Category Archives: produce

Apple Pie With Fresh Ginger

I made this apple pie for Thanksgiving, but it would be good for Christmas too. I just took a standard apple pie recipe and substituted fresh ginger for the dry ground ginger. When you substitute fresh ginger for dry, you need to use more because fresh ginger isn’t as concentrated. This recipe at Allrecipes.com calls for 1/4 teaspoon of ground ginger, but I used 1 tablespoon of fresh ginger. Actually, I think I should have only used 1/2 a tablespoon. Continue reading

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Sweet Potato Casserole

I love sweet potatoes. I think I’ve mentioned this before (sweet potato and squash bake, sweet potato pie, bean and sweet potato soup, spiced sweet potato oven fries). We buy them whenever we visit Vientiane in the fall or winter because the sweet potatoes there are fatter and better.

I made this casserole for Thanksgiving. Isn’t it funny how such a sweet dish is considered a side dish? People even put marshmallows on it and still don’t call it a dessert! You can find the recipe here.

When it says “cooked and mashed sweet potatoes” I recommend boiling the sweet potatoes instead of baking them because they’ll be more moist. Of course, bake them when you cook the casserole, but boil the sweet potatoes before mixing everything together. Also, this recipe is very sweet – you could probably reduce the amount of sugar. If you don’t have pecans, you could probably leave them out and it would still taste great.

Monthly Rice Field Photo #2 – December

Now the rice fields are harvested. All that remains in the fields is the dry stems. Cows are free to roam to find any missed pieces of rice and to eat the dry rice hay. Probably the next 6 months of rice field photos will be pretty monotonous. There is only one planting season here, so you’ll have to wait until the spring to see any changes in this field!

The weather today is sunny even though it doesn’t look like it in the photos, which were taken earlier in the morning. It was chilly enough to need a sweater when I started walking to take this photo, but I quickly warmed up in the sun. It’s 68 F outside now. What a beautiful day! It rained briefly about a week ago, but other than that, it hasn’t rained since October.

Here you can see the cows a little better:

Monthly Rice Field Photo #1

Apple Butter

I made an apple pie for Thanksgiving and had some leftover apples, so I made apple butter. It’s so yummy on toast or pancakes. I based my recipe on this one from the National Center for Home Food Preservation. The main differences are the size of the batch, the way the puree is made, and also I didn’t can my apple butter. You definitely could though. Since I made such a small batch, it wasn’t worth it to me. If you do want to can your apple butter, just follow the instructions on the webpage I linked to above. I didn’t have apple cider or apple cider vinegar, but I imagine using them could only make your apple butter more full of apple flavor!

Apple butter should be thick like this when it's finished cooking.

Continue reading

More Rice Harvest Pictures

 

collecting the rice stems into a stack with the rice ends in the center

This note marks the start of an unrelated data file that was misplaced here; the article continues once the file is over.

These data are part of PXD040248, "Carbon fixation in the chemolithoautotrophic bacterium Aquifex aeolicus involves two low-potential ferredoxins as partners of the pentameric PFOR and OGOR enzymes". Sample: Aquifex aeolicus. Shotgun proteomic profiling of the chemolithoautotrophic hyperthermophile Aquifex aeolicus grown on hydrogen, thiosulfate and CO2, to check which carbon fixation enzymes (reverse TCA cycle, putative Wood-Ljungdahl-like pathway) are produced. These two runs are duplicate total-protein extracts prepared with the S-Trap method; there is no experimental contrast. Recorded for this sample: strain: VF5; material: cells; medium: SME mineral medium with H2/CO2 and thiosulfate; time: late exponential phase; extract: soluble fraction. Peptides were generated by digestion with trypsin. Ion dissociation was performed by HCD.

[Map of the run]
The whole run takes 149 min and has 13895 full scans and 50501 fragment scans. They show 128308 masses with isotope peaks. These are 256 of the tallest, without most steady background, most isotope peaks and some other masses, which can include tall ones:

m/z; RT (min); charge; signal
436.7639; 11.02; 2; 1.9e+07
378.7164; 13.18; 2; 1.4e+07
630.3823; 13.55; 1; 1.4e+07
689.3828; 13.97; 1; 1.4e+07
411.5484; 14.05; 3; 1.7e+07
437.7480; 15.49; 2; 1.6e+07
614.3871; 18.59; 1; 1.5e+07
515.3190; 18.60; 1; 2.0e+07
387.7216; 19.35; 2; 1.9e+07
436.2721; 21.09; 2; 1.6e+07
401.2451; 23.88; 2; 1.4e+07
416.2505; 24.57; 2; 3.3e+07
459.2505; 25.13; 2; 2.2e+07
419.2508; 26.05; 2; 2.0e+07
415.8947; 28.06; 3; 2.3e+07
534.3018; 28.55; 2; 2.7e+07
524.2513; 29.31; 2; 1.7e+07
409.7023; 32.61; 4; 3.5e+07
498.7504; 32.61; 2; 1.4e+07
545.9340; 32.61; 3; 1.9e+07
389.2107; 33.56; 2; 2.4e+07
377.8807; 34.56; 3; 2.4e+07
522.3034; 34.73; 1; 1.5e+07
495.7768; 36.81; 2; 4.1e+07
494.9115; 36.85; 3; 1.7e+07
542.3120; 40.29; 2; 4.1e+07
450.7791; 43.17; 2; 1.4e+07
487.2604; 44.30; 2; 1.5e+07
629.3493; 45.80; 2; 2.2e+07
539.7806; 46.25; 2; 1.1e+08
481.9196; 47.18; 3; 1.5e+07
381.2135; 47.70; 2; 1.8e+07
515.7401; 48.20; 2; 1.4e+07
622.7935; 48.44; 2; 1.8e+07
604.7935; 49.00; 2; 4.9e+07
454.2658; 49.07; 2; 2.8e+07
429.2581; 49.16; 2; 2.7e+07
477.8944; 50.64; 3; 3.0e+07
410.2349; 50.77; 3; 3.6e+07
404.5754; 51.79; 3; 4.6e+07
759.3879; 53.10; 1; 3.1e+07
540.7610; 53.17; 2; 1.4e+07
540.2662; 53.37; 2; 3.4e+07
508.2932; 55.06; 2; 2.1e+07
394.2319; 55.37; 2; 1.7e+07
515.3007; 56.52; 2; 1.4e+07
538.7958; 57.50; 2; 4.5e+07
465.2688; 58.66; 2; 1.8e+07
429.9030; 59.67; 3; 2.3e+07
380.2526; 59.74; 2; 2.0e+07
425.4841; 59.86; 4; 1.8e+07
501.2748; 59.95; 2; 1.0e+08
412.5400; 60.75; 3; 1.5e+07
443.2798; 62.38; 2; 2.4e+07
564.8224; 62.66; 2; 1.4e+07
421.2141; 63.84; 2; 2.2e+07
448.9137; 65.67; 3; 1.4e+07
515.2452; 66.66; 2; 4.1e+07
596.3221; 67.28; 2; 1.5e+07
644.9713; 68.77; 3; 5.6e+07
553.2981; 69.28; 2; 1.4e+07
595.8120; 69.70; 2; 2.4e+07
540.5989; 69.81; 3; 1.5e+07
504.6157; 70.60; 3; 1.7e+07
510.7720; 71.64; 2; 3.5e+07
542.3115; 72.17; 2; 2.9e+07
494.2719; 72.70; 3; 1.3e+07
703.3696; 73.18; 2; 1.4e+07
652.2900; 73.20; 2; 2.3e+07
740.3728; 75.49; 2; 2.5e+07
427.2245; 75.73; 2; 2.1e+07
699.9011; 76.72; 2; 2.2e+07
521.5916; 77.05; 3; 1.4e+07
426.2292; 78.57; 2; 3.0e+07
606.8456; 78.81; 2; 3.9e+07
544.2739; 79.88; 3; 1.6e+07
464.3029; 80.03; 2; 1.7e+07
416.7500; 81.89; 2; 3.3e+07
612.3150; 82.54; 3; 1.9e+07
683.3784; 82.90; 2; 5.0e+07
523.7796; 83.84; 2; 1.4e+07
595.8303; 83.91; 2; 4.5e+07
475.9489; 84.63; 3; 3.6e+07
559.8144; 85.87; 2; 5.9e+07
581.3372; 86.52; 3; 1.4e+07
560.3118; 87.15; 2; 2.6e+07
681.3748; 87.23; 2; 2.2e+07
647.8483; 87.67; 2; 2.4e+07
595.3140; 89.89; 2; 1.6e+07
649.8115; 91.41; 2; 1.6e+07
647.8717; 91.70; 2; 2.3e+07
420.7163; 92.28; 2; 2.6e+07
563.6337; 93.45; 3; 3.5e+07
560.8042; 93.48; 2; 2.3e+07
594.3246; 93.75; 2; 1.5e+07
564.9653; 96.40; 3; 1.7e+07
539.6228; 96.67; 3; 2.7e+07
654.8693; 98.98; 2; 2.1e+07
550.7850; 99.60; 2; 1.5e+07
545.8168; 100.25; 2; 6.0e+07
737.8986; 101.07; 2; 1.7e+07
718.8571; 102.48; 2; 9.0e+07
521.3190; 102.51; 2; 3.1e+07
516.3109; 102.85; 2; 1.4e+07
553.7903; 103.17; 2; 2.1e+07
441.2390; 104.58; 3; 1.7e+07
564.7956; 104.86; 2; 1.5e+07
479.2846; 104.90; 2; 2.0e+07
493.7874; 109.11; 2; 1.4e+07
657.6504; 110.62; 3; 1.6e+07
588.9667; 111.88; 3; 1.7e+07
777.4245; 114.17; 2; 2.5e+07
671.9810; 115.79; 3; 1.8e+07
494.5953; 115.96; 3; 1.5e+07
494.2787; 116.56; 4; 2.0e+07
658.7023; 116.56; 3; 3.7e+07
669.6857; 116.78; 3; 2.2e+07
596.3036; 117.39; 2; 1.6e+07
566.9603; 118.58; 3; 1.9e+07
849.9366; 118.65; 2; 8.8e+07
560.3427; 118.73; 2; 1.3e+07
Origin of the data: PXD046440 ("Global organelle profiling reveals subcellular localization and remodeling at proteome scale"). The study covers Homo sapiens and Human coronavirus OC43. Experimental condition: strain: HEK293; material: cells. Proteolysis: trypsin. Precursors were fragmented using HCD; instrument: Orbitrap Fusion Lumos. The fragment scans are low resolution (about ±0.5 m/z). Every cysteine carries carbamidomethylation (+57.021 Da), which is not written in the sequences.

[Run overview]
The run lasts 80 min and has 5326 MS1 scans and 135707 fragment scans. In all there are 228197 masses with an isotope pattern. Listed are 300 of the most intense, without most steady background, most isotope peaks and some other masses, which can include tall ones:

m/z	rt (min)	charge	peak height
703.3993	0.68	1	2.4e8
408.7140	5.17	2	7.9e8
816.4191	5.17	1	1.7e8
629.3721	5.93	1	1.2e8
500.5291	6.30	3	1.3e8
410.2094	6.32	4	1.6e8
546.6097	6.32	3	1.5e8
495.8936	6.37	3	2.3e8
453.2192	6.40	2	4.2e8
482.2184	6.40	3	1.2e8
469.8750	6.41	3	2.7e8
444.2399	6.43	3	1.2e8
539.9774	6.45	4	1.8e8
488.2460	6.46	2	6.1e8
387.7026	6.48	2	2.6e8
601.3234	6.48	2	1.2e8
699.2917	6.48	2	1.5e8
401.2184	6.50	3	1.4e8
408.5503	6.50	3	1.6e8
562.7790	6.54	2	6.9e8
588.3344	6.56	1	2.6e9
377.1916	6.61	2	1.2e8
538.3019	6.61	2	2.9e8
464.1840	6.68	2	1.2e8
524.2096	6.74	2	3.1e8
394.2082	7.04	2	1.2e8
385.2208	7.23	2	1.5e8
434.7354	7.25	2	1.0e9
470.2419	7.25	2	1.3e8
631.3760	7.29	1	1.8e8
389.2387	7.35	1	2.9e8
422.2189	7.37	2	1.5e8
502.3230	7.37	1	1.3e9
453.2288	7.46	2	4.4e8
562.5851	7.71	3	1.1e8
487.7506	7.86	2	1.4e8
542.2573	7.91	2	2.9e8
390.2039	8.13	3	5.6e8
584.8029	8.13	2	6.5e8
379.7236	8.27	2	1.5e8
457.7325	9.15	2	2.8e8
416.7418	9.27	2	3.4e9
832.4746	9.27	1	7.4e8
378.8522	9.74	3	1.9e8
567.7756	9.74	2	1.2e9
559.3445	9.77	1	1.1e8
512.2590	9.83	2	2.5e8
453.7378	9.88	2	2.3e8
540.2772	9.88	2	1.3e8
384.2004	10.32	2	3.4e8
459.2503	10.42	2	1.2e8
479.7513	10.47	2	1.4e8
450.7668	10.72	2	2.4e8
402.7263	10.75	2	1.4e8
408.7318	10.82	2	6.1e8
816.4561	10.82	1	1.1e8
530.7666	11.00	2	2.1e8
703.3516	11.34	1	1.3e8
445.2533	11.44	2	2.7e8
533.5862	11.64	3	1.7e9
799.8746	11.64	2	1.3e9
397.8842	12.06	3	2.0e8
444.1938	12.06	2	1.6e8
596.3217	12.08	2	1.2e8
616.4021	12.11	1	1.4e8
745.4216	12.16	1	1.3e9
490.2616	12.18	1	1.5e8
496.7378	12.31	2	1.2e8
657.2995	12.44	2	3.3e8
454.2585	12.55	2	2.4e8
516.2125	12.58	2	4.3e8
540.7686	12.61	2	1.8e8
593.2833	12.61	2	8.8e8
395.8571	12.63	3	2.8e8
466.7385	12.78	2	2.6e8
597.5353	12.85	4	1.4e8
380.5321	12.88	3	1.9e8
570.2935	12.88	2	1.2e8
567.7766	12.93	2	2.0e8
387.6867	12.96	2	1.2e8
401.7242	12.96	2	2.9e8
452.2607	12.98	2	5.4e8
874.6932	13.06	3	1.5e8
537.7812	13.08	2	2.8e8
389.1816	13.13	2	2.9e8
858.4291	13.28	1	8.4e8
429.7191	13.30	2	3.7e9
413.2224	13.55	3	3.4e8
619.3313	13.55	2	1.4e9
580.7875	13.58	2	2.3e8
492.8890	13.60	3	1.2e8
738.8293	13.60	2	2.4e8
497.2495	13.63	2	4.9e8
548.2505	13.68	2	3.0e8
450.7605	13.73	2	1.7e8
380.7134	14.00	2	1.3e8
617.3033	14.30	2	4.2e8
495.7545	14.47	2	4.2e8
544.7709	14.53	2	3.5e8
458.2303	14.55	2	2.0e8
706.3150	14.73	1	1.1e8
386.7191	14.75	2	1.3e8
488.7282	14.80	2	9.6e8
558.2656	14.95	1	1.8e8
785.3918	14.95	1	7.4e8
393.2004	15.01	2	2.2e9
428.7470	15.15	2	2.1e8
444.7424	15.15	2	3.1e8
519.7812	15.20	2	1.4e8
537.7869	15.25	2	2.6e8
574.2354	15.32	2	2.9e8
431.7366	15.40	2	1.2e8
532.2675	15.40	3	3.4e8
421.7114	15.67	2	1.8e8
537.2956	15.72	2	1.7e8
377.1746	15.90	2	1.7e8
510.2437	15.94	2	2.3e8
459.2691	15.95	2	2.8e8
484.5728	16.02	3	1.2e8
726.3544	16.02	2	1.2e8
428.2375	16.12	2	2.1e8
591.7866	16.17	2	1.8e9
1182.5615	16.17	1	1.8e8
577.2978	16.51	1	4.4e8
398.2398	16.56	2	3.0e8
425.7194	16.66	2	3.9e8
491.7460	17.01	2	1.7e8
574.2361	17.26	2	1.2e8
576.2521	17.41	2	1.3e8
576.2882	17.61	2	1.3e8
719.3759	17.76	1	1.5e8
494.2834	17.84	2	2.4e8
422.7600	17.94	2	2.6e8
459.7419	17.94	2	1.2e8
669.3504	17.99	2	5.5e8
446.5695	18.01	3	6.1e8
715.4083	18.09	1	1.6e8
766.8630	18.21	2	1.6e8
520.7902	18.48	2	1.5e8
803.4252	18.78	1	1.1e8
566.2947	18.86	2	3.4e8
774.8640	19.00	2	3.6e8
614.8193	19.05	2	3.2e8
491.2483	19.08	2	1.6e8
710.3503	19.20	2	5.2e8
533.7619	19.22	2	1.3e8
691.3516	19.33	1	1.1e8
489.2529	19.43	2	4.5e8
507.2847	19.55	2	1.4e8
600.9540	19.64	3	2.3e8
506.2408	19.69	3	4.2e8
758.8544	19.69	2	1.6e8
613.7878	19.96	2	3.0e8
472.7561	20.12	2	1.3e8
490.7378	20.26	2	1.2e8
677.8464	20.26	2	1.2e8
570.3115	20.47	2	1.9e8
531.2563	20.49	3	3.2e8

another rice stack

 

 

cut rice stems drying before being collected into a stack

 

 

fresh rice

 

Monthly Rice Field Photo #1 – harvest time

I’m planning to take a post a photo of this paddy rice field every month for the next year. I hope this will give you a better idea of how the seasons change in Laos and how rice is grown. Usually people plant rice at the beginning of the rainy season, in May or June. Then the rice grows until October or November when it is dry and ready to be harvested. When the rice is planted, the fields are full of water, maybe 6 inches deep, but by the end of the rice season, the fields are dry. In Laos all of this is done by hand, so it’s a lot of work, although some families do have threshing machines for processing rice after the harvest.

So now we’re at the beginning of the dry season and everyone is harvesting their rice. James co-workers are busy in the fields when they’re not at work. Our house helper has taken the week off to harvest upland rice with her family. A friend invited us to harvest rice with her family this Saturday, but that’s already a busy day for us. I’d like to help sometime though so that I can better understand what harvesting is like. I’ve heard it’s really hard work. I have a feeling I wouldn’t actually be much help having never done it before!

In the picture at the top, you can see that some of the rice has already been cut on the right side of the photo. It’s put in bundles and laid on top of the rice stems. After the field has been cut, the harvesters will collect the rice into a large stack until they thresh the rice to get the grains out (usually with a machine). I hope I can get a picture of a rice stack.

Here you can see people harvesting (you may need to click on the picture to see it bigger):

More Rice Harvest Pictures

Monthly Rice Field Photo #2

Canning Applesauce

Is it still apple season in America? It is here. Well, apple season isn’t as exciting here as it is in Michigan. Usually we only have one variety of apples and they’re expensive compared to the other fruit, but in apple season we have two kinds! All of you who can get honeycrisp apples should – you’re so lucky!

But you don’t really need special apples for apple sauce, just lots of them. I found the recipe at the National Center for Home Food Preservation. I pretty much just followed the recipe, added some cinnamon, and pureed it at the end with a wand blender. It ended up tasting just like the Mott’s Cinnamon Applesauce that my mom always had when I was little 🙂